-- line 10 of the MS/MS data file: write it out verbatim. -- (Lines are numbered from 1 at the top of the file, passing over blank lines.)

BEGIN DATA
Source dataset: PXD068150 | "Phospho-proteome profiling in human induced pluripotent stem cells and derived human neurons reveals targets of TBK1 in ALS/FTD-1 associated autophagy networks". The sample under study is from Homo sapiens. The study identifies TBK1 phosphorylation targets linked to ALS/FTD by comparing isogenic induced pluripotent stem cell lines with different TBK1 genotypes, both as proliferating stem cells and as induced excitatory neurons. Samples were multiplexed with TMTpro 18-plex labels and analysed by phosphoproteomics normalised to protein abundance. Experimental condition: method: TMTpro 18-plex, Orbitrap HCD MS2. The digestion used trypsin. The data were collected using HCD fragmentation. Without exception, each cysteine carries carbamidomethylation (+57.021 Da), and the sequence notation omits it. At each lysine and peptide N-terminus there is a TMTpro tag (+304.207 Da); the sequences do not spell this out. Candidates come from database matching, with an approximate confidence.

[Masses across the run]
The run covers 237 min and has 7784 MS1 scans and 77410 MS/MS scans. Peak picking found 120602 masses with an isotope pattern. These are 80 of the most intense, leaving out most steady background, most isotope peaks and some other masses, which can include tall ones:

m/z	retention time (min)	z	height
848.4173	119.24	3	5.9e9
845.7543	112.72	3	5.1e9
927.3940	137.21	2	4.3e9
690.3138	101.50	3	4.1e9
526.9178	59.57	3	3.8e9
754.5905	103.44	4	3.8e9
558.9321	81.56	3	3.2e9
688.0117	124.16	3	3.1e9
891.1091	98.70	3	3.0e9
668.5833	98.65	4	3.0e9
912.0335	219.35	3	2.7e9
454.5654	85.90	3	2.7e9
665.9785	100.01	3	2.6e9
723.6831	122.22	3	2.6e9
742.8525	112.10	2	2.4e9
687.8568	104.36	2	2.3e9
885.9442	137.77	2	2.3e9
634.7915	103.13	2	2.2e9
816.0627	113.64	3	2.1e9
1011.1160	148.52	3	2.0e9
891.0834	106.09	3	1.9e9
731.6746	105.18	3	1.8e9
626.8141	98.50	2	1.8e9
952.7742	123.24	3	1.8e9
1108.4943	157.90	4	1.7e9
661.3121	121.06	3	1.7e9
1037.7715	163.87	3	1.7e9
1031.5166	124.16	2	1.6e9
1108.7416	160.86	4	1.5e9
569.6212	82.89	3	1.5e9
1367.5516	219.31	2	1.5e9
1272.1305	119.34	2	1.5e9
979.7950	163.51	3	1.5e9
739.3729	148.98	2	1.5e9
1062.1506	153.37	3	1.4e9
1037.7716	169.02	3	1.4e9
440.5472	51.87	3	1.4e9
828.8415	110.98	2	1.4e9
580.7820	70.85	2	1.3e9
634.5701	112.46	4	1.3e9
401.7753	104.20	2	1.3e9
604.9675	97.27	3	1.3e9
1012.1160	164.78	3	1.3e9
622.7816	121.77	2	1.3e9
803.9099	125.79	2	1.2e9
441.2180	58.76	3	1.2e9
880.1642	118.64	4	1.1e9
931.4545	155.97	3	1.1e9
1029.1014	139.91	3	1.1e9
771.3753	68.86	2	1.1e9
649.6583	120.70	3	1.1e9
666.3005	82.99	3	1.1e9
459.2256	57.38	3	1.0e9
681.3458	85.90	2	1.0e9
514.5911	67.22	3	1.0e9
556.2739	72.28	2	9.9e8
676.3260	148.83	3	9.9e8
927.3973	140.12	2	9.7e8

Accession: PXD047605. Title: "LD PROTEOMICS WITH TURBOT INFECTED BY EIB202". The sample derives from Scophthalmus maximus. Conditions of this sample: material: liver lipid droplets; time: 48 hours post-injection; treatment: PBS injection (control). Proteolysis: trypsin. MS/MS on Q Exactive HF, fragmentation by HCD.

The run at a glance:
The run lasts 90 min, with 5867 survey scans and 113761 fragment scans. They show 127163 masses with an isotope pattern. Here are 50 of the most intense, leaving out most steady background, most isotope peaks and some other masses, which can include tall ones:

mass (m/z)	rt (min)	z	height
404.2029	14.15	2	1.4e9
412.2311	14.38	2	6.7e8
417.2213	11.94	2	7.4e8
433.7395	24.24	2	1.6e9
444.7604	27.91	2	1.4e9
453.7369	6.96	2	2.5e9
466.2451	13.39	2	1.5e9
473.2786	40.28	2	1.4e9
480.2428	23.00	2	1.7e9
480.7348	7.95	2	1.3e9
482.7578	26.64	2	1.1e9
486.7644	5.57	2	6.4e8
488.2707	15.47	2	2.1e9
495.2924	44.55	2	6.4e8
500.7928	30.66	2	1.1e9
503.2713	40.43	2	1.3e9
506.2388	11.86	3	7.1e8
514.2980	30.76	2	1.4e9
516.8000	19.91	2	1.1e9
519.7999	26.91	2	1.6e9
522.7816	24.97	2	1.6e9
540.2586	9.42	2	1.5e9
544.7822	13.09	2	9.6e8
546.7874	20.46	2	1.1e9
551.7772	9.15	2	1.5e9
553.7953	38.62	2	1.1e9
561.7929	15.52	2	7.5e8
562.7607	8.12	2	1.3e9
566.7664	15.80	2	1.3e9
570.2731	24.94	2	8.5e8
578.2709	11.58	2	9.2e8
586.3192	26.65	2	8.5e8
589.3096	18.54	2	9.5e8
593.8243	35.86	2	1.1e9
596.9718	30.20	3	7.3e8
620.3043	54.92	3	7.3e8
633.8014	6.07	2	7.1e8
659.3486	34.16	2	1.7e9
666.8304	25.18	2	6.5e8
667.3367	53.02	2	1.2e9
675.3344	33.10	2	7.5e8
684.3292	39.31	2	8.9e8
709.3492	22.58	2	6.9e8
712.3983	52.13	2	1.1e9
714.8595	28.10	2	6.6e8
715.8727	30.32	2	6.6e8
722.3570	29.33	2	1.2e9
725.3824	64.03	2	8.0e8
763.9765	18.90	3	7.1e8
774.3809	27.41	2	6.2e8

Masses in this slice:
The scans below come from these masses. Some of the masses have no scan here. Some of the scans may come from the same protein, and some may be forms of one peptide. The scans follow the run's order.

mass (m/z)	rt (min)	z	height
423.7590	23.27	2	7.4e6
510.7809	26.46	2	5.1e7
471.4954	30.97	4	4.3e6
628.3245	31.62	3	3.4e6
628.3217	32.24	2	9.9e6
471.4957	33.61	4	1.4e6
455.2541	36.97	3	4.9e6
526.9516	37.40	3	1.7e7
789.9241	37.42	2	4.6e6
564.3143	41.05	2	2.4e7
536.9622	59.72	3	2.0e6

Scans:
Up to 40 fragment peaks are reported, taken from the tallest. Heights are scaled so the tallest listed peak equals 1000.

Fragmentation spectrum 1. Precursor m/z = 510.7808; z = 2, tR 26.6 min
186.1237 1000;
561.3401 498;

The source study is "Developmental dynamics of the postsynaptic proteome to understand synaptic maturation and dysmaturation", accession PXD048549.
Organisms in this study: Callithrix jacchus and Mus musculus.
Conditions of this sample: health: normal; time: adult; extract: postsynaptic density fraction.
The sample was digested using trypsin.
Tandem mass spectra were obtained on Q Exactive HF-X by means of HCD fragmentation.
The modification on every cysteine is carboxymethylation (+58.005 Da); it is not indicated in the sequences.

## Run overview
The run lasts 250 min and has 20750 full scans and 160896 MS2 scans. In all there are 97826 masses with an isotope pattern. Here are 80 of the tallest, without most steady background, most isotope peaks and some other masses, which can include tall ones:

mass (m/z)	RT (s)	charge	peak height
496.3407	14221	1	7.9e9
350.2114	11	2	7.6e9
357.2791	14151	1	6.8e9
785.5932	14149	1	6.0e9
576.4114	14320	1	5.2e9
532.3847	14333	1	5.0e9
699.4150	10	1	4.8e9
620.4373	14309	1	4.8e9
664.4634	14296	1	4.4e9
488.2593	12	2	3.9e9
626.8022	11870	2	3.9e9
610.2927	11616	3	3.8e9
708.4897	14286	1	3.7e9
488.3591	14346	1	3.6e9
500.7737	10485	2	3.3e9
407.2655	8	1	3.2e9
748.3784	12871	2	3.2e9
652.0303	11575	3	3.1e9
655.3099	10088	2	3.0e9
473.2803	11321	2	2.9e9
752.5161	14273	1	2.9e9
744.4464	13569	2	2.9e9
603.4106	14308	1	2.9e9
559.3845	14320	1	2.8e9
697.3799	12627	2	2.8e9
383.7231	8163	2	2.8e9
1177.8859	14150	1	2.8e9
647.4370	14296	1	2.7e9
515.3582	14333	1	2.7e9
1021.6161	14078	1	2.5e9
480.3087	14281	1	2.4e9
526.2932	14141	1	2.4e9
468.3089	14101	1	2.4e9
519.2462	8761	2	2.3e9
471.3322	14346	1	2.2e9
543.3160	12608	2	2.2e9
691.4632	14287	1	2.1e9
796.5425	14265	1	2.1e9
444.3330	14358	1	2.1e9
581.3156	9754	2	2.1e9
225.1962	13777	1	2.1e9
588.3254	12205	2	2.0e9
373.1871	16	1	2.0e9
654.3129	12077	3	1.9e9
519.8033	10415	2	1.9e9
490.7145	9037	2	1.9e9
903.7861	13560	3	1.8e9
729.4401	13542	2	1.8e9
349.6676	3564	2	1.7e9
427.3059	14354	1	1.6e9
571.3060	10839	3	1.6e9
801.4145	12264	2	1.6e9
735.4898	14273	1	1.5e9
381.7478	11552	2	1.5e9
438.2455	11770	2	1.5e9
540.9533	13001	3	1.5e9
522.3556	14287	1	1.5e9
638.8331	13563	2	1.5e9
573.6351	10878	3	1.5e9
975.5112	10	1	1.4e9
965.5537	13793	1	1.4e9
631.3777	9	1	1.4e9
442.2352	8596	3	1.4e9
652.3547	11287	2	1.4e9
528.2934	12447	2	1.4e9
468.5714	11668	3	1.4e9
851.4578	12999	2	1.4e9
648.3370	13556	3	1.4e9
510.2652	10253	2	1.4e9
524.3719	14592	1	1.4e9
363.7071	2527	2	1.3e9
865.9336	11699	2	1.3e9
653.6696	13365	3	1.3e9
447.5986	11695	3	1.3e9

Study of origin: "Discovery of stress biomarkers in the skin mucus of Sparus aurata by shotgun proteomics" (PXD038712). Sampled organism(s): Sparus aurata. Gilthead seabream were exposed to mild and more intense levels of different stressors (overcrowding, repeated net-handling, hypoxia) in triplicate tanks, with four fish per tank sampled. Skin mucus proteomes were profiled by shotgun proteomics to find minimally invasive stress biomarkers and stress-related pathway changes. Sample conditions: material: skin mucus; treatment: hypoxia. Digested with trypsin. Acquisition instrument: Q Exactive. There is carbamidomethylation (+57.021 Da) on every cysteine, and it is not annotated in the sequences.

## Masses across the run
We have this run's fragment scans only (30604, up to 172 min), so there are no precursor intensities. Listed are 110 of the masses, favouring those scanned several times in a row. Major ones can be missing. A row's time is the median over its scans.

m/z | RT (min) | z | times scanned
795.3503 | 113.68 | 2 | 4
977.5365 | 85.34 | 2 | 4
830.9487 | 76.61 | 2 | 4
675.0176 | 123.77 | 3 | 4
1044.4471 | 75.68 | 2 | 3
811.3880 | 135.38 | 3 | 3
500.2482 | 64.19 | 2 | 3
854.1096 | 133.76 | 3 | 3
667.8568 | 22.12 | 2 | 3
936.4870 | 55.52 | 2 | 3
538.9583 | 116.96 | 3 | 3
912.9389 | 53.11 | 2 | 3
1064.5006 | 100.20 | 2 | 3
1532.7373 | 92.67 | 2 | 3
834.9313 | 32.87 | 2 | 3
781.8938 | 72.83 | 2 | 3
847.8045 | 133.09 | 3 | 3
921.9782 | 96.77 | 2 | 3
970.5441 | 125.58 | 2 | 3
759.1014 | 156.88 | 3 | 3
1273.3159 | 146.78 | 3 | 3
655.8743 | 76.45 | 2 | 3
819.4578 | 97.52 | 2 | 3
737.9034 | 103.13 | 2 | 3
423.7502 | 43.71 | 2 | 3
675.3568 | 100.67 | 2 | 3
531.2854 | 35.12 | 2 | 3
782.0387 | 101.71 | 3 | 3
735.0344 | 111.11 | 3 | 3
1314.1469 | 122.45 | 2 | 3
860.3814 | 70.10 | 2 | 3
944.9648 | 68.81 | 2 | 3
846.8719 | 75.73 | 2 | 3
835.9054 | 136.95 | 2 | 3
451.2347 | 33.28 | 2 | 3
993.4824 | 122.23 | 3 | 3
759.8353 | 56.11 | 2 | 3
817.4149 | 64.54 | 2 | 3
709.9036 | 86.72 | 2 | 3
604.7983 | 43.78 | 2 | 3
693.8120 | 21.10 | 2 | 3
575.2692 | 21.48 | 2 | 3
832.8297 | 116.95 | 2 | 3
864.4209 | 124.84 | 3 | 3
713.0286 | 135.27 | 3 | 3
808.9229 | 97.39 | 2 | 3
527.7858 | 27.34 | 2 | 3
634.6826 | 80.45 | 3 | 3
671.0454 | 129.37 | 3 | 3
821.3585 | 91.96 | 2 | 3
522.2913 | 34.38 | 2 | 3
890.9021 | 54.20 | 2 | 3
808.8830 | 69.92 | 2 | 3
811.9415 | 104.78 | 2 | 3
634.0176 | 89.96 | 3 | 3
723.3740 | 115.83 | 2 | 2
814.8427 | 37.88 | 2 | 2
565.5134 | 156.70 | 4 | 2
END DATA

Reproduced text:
754.5905	103.44	4	3.8e9